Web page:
Several Hampshire contains testified in this case, their depositions having been taken at Winchester before commissioners appointed by the House for that purpose. Witnesses living on the South Branch not far from Fort Forman who deposed included Jacob Castleman, Benjamin Kuykendall, Vincent Calvin, Abraham Kuykendall, and Nathaniel Kuykendall. From the Moorefield section, Abraham Hite, Thomas Parsons and John McCulloch appeared while from Patterson’s Creek, Thomas Douthitt, Silas Hedges, Garrett Reasoner and James Slaughter gave testimony. Henry Enoch from Forks of Cacapon also gave his deposition, probably to the effect that Colonel Stephen detached militia from his fort of accompany the expedition to Bedford.

Forman was generally considered a settler’s fort, but troops, principally militia, were stationed there form time to time as above indicated. George Washington’s correspondence appeared to make no reference to this place. However, like Fort Williams a short distance down the river, Washington was acquainted with Fort Forman because he passed by it several times during the course of his years on the frontier, and he undoubtedly knew the Forman family including Benjamin, the father, and James, William and John, his sons. This defense was probably a blockhouse surrounded by a stockade, its dimensions not being known. It was built as a refuge for members of the Forman family and perhaps their neighbors, who would have included Richard Hoagland, John Blue, John Calvin, sometimes given as Colvin, John Collins, William Watson and Nicholas Casey, all of whom owned river lots near the fort location.

There were at least three individuals by the name of William Forman who lived at one time or another in Hampshire County during the period from 1755 – 1782. A William Forman was killed by the Indians in 1764 as noted. In 1776, Captain William Forman from Hampshire County was killed by the Indians at Grave Creek on the Ohio River along with 21 of his men, including two of his sons. The 1782 census returns for the county tabulates a third William Forman as the head of a family of four persons. The William killed at Grave Creek was a son of the original settler, Benjamin Forman, and he was the builder of the fort which bore the family name. The William listed in the 1782 census returns was probably a son of the man killed at Grave Creek, while the member of this family killed in 1764 was probably a son of James, who was the eldest son of Benjamin.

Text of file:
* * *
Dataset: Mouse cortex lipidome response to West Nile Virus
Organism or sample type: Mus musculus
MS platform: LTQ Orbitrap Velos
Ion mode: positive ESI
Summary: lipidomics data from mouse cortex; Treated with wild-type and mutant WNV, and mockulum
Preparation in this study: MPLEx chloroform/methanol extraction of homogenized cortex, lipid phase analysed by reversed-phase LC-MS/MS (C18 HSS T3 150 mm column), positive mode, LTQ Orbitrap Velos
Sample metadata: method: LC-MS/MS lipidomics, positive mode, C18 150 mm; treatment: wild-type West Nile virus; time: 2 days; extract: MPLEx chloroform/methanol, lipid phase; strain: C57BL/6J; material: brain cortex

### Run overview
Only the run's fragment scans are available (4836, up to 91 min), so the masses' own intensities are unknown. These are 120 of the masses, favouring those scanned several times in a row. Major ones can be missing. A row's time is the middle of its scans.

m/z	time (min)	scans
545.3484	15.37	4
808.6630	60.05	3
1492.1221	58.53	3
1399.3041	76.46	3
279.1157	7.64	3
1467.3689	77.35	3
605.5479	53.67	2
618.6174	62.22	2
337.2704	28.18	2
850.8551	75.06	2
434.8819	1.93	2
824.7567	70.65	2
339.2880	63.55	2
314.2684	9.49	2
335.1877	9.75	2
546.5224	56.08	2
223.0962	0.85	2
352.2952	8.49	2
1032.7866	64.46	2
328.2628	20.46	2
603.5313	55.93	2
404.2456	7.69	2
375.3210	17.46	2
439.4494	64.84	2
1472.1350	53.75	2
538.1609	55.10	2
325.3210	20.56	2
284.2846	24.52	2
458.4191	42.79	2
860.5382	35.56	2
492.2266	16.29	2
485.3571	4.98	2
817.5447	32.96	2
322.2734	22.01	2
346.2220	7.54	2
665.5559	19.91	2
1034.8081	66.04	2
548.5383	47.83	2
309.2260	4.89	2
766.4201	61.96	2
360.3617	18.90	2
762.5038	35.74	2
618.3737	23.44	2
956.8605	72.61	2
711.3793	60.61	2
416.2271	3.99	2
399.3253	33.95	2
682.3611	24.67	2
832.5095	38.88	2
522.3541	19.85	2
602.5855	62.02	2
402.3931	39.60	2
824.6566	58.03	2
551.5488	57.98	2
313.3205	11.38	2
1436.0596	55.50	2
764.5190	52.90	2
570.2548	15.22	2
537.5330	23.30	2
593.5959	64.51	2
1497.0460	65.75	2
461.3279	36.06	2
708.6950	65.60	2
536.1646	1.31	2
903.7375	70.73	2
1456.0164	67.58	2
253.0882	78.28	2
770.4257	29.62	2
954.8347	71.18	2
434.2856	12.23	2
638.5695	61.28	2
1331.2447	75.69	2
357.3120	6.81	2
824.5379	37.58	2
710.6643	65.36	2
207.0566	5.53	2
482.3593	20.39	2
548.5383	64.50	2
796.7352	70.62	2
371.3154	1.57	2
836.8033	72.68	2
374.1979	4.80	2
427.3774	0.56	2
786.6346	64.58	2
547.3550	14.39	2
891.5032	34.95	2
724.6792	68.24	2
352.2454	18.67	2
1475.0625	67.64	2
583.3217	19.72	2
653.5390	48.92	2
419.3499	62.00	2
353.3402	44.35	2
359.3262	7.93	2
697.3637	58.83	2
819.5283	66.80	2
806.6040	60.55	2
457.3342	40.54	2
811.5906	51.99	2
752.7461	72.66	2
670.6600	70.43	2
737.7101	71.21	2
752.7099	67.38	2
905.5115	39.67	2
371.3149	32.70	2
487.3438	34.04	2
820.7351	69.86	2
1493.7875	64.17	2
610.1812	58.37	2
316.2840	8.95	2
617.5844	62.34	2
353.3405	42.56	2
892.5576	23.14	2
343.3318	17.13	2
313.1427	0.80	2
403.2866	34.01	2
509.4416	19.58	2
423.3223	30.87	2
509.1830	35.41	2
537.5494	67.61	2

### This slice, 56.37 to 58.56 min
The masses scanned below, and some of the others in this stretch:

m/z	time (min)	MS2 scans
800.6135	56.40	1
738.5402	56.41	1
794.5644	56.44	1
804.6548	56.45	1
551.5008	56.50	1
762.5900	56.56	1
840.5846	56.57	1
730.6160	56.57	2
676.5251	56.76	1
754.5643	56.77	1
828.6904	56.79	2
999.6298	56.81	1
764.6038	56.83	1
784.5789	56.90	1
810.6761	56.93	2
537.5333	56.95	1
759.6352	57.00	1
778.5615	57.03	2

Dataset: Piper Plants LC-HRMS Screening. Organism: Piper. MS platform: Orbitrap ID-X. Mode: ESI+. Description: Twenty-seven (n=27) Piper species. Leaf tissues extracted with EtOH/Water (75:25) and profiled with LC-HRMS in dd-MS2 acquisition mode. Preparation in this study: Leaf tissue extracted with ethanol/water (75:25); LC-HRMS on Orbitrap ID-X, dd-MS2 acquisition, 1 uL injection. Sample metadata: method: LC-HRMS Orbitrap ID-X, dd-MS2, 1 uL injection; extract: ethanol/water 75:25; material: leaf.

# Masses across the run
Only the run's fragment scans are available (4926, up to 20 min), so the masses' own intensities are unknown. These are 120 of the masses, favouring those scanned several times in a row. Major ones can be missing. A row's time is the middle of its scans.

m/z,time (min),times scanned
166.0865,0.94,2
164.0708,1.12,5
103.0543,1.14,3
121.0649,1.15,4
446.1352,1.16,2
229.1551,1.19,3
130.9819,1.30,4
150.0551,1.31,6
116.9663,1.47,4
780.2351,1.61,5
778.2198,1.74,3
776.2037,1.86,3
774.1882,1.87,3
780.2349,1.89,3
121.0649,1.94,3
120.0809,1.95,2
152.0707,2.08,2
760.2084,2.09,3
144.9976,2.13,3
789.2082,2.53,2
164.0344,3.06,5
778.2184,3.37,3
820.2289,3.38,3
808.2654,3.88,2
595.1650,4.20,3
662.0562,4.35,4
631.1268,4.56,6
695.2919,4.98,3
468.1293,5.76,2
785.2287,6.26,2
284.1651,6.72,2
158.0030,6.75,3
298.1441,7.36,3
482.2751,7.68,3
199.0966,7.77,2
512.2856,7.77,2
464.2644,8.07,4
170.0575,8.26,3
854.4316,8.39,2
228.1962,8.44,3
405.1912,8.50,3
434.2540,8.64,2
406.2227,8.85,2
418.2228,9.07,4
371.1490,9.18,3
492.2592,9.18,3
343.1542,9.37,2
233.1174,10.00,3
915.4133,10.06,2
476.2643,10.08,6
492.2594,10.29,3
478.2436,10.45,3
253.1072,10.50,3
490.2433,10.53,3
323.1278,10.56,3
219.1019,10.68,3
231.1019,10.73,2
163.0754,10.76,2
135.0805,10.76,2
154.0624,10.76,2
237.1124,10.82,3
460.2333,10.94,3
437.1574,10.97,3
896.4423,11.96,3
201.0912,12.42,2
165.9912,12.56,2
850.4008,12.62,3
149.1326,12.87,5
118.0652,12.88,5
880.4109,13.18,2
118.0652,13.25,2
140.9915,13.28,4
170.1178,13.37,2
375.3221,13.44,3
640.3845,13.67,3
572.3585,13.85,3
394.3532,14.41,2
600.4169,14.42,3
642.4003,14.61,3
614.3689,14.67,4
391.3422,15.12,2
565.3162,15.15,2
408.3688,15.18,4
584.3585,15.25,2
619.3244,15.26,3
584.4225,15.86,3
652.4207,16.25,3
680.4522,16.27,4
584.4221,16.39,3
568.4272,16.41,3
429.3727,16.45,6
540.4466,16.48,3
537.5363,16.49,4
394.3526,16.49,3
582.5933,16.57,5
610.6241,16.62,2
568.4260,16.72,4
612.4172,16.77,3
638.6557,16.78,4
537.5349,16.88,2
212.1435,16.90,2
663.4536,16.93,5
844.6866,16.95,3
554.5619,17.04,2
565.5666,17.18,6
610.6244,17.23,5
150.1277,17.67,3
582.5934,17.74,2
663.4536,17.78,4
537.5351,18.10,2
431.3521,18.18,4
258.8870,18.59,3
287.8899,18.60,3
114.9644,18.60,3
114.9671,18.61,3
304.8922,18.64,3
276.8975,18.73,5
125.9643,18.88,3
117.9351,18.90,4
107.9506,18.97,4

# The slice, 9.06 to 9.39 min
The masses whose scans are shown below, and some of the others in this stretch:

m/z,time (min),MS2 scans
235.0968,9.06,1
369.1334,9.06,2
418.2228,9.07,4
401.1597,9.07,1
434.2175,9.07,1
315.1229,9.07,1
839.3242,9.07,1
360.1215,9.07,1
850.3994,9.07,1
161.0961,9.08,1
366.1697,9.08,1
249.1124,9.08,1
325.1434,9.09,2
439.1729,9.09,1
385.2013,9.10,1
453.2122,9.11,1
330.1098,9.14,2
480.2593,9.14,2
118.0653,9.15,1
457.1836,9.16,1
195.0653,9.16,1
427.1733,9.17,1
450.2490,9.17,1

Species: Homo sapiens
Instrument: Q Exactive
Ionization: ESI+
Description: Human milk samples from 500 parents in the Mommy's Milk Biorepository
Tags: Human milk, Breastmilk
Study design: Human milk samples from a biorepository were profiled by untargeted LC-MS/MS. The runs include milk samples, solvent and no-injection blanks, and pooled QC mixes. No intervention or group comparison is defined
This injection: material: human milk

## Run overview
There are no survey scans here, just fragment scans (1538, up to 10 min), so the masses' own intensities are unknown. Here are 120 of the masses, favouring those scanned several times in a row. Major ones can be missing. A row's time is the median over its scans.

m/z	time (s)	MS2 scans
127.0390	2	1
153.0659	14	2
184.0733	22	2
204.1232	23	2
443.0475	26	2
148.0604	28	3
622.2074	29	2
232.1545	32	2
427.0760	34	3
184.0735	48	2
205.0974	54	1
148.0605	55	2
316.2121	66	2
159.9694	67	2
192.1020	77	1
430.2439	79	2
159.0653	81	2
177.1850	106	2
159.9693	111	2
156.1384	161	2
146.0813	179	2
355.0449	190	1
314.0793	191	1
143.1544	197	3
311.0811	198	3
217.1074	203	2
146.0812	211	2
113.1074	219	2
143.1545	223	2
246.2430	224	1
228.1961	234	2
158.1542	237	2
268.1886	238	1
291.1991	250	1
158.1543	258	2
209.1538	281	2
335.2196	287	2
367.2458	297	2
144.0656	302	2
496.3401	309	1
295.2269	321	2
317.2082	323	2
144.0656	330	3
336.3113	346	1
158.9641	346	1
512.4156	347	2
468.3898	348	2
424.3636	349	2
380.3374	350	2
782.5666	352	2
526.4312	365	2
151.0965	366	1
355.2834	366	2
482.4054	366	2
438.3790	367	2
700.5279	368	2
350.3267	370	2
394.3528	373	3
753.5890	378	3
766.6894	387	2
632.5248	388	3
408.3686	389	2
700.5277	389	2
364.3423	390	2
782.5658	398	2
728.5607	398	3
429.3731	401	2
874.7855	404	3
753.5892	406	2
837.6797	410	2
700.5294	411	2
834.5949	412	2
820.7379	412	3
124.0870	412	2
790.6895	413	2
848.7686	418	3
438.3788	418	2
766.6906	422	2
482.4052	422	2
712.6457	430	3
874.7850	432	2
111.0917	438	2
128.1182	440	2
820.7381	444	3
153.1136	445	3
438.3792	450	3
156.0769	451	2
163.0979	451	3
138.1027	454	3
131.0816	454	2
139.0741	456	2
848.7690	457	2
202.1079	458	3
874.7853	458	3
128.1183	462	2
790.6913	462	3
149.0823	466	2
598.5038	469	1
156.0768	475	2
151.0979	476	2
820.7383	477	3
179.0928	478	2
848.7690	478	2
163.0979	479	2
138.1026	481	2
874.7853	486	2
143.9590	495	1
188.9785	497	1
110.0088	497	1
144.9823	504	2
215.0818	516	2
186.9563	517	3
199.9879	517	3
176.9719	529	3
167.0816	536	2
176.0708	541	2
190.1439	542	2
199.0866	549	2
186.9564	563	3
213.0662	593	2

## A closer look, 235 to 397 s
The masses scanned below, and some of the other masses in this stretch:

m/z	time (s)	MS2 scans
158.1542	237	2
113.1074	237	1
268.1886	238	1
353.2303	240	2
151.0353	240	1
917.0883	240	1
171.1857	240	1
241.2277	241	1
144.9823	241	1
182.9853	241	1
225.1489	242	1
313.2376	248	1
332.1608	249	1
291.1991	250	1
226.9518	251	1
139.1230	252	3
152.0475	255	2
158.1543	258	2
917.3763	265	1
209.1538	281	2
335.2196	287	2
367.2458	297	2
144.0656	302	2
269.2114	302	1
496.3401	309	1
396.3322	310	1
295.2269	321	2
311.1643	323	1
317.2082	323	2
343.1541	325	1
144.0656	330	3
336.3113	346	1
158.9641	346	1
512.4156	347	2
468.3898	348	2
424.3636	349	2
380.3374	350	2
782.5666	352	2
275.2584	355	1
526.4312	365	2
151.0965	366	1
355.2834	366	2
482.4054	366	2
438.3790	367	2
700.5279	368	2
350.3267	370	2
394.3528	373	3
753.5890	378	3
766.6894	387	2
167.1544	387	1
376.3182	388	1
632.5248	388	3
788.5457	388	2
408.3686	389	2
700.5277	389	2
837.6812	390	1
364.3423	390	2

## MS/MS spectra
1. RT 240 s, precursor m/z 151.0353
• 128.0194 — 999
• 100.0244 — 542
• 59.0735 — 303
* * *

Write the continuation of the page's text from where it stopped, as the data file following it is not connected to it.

Richard Hoagland lived within 600 yards of Fort Forman on Fairfax Lot No 23. One day during the Indian troubles, he went out to look for a stray cow. This animal carried a bell around her neck so that she might be more easily located in the woods. Having proceeded some distance, Hoagland heard the bell but something about its tone made him suspicious, for it wasn’t tinkling in the same manner it would have been had it been attached to the cow’s neck. Hoagland then climbed a ridge and circled into a hollow above the sound. He soon discovered an Indian reach out and shake a small sapling on which he had tied the bell. The savage rang the bell at intervals until he finally exposed himself so as to give Hoagland the opportunity for a clear shot. A the crack of the rifle, the Indian pitched over dead, and at the same time, another Indian in hiding nearby jumped up and ran off, which was a fortunate circumstance for Hoagland as his rifle was then unloaded and he would have been at the mercy of the second Indian.

By the close of the French and Indian War, the Forman family owned Lots Nos. 22, 23 25 and 26 of the Fairfax South Branch River survey, these lots containing g in the aggregate 1,360 acres. For a period of more than 60 years, the Formans continued prominent in the affairs of Hampshire County. During the 1790’s, they conveyed portions of their holding by several deeds to William Inskeep. On July 19, 1802, the heirs of William Forman sold 500 acres to Abraham Inskeep, which appeared to be all the remaining land along the South Branch which had been owned by this pioneer family.